About 9 per cent of shark fin imported into Hong Kong will require prior approval after an initial endorsement to add three more species to an international treaty to protect endangered species.
But shark fin traders based in Hong Kong, which accounts for an estimated 50 per cent of the global fin trade, said they would continue business as usual, despite more formalities.
The endorsement, made after a majority vote on Monday by 177 signatories at the Convention on International Trade in Endangered Species of Wild Fauna and Flora's (CITES) annual conference in Bangkok, was cautiously welcomed by conservationists as the vote's ratification is still required later this week.
The three shark species are the oceanic whitetip, the hammerhead - including the scalloped, great and smooth hammerhead - and the porbeagle.
The numbers of these species have declined by 70 to 90 per cent in the past three to five decades.
The International Union for Conservation of Nature has also listed the scalloped and great hammerhead as endangered species. In 2004, the CITES signatories listed the great white shark, basking shark and the whale shark in appendix two of the convention, making it illegal for parties to move the listed species without import and export permits from signatories.
Tracy Tsang Chui-chi, senior programme officer of WWF Hong Kong, cautiously welcomed the news of the latest additions but worried that the regulations might be difficult to enforce.
"Unlike the previous three sharks which are relatively easier to be recognised with their larger sizes, the proposed ones could be easily mixed with other shark-fin imports," she said.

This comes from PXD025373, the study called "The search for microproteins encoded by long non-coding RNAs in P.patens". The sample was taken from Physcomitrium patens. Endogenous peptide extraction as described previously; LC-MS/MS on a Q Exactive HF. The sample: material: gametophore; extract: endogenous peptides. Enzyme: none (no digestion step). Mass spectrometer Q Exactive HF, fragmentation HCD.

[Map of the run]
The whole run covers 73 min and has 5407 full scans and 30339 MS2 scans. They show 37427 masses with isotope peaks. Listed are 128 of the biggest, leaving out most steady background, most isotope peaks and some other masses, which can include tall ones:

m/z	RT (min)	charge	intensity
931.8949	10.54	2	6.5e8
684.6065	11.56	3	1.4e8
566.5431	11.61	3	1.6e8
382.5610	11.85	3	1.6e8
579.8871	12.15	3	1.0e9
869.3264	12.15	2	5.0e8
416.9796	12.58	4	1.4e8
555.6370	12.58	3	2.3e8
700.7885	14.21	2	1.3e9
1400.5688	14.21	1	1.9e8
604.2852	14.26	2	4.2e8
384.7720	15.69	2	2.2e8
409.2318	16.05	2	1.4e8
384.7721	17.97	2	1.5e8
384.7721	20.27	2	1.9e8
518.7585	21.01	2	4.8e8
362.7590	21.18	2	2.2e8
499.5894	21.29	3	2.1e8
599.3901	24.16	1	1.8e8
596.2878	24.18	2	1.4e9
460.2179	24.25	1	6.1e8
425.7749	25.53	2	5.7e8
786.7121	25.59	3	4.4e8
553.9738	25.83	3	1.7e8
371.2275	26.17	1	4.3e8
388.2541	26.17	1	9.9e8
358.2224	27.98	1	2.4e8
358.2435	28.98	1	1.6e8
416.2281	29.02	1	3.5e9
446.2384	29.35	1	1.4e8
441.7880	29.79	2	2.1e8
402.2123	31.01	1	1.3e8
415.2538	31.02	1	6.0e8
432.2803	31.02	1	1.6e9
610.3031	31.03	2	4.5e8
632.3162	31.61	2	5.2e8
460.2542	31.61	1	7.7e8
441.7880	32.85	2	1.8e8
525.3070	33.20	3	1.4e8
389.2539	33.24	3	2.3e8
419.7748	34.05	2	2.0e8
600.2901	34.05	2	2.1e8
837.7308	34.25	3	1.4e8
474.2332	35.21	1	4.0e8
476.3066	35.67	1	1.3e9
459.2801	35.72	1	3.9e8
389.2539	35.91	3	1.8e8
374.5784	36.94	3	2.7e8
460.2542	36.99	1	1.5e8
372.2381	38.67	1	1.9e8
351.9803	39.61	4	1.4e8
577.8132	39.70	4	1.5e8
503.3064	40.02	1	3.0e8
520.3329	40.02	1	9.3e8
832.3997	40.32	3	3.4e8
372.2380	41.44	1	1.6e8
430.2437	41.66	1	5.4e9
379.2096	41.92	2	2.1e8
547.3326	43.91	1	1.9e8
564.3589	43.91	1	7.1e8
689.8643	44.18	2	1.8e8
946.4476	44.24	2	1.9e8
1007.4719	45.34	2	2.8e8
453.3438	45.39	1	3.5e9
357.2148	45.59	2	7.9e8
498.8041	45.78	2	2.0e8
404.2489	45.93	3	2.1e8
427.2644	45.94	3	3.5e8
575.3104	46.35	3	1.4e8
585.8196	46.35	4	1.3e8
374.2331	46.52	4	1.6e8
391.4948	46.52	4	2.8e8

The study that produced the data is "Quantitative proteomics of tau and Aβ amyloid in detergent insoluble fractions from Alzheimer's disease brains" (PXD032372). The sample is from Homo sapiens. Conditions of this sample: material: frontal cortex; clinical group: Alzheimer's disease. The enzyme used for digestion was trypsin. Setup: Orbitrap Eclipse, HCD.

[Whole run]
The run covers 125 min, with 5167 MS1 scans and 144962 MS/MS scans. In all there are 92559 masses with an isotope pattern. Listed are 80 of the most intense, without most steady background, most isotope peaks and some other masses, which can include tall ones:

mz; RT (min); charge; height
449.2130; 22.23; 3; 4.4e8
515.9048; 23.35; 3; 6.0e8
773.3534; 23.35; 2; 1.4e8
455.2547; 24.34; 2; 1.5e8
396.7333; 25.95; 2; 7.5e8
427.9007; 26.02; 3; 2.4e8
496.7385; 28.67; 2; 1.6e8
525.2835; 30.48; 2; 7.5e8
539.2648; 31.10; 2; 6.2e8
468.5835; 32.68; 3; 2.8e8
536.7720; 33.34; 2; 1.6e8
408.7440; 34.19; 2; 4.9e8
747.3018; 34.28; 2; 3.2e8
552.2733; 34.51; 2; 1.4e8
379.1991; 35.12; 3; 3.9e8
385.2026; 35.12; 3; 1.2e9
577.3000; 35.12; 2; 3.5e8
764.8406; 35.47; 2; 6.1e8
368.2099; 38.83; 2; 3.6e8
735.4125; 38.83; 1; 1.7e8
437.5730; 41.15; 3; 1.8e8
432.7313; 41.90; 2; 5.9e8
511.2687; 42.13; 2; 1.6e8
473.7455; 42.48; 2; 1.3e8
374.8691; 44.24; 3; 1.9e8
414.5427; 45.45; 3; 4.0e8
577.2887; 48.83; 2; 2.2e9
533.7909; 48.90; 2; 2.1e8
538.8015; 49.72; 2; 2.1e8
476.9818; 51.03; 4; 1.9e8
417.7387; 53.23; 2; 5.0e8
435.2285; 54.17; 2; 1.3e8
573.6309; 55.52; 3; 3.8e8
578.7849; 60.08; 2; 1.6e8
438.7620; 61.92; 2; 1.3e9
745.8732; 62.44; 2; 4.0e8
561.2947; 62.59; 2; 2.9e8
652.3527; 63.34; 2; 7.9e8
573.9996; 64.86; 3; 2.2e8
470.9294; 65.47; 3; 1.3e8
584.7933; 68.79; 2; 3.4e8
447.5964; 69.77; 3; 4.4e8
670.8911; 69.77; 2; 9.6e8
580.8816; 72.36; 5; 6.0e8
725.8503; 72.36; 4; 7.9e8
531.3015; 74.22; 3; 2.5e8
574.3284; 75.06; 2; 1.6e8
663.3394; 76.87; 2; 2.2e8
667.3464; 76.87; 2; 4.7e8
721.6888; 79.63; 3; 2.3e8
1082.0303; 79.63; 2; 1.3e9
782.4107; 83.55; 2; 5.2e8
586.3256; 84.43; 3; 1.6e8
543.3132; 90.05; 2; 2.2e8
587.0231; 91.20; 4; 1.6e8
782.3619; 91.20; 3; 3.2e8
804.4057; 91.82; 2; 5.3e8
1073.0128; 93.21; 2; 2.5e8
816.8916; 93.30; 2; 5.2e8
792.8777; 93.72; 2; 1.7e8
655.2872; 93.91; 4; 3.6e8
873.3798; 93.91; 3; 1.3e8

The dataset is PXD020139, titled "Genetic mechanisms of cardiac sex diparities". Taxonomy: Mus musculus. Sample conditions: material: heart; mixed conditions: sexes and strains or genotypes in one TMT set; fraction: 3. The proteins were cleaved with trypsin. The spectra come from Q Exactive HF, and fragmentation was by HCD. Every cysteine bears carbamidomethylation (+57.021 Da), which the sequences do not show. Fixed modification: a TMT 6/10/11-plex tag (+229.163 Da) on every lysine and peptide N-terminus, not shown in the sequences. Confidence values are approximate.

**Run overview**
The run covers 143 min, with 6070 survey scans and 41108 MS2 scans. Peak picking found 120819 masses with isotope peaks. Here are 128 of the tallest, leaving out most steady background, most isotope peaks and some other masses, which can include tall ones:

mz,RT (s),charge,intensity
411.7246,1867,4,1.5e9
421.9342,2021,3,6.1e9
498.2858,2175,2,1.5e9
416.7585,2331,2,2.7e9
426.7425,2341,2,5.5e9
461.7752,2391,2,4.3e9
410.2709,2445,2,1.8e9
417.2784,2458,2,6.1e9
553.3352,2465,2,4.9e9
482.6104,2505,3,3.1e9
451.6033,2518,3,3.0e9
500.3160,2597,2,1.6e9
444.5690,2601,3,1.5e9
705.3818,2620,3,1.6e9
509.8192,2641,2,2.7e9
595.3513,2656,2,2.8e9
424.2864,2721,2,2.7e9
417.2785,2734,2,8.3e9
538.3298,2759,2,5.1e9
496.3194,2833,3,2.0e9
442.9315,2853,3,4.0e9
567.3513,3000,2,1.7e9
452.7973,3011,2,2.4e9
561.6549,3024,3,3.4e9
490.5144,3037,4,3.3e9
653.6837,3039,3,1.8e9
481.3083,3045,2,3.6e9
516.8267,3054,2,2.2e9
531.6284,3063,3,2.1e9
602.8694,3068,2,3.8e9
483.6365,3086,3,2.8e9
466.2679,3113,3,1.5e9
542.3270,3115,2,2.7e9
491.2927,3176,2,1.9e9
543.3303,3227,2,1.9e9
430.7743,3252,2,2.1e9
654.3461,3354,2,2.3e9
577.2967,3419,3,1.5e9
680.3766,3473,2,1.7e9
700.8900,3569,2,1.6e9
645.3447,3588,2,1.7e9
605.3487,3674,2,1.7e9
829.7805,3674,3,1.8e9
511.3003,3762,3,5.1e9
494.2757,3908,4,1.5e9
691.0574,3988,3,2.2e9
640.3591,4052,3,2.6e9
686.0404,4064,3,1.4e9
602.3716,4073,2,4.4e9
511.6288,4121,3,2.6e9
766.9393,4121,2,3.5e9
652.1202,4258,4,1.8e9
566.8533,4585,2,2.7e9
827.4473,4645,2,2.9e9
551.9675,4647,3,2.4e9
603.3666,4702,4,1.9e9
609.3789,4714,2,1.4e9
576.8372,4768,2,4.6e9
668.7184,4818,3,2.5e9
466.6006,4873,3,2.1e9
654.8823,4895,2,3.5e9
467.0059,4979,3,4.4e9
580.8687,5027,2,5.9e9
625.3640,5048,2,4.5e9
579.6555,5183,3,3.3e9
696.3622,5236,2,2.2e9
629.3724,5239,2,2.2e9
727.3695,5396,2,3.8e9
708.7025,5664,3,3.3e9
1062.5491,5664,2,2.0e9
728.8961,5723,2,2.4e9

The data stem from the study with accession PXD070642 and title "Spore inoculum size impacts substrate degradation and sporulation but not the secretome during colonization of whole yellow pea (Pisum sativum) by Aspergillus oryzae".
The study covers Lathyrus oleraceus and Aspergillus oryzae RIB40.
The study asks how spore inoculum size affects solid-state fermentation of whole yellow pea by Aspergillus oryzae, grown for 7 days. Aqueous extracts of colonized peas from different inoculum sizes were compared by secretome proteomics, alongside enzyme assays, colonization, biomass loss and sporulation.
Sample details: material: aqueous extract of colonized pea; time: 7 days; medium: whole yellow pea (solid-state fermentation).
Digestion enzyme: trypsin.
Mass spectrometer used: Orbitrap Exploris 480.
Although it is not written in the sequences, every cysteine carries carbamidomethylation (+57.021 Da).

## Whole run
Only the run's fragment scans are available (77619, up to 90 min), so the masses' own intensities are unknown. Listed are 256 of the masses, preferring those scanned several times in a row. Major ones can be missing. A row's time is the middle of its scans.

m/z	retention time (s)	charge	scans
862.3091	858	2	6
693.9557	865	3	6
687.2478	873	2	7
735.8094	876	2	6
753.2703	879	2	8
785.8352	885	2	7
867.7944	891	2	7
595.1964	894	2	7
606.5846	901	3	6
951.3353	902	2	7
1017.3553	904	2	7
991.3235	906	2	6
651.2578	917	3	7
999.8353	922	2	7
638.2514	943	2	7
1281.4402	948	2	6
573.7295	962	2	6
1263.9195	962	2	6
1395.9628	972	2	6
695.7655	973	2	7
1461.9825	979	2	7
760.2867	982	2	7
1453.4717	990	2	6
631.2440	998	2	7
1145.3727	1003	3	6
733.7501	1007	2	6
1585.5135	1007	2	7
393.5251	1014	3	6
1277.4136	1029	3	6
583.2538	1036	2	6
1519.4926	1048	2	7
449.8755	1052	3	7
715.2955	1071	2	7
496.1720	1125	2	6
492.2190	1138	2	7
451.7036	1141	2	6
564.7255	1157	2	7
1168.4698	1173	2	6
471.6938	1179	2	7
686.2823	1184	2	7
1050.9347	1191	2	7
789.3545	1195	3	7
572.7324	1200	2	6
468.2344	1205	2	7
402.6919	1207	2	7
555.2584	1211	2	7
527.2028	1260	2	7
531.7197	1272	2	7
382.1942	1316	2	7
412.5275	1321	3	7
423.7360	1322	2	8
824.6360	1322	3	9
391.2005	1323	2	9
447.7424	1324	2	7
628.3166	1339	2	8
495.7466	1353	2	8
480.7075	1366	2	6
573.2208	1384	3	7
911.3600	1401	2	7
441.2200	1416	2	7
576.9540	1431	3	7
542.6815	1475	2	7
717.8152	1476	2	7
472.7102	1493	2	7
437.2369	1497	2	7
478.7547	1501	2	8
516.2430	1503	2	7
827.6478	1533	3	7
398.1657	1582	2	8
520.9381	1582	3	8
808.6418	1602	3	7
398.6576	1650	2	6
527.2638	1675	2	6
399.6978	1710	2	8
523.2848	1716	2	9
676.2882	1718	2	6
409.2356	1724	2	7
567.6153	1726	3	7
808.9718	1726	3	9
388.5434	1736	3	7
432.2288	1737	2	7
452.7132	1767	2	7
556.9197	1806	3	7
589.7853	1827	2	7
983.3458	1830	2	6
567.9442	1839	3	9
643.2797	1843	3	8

She urged the Agriculture, Fisheries and Conservation Department to introduce random DNA tests on imported shark fin to lessen the likelihood that diners accidentally ate the protected species.
Ricky Leung Lak-kee, chairman of the Hong Kong Marine Products Association, said it would be business as usual even after the restrictions were imposed.
"We will follow any rules laid down by CITES, which unlike other non-governmental organisations, does not call for a blanket ban on shark fin," he said.
He estimated that about 8 to 9 per cent of shark fin imported to Hong Kong were of the restricted species. In 2011, the city imported about 10,000 tonnes of shark fin.
Tsang said that in a survey in 2006, overseas researchers had found through genetic tests that about 7 per cent of fin samples from the local market were the hammerhead and oceanic whitetip. About 17 per cent were blue sharks, which are not regulated by CITES.
A spokeswoman for the Agriculture, Fisheries and Conservation Department said the department would closely follow the outcome of the convention meeting.
She said that since 2004, Hong Kong had imported 6.7 tonnes of CITES-regulated shark products - all basking shark - from Norway.
CITES parties also voted yesterday in favour of restricting the trade in Thailand rosewood, which fetches a high price on the international market.
The move was thought to be aimed at growing demand for the wood from mainland China.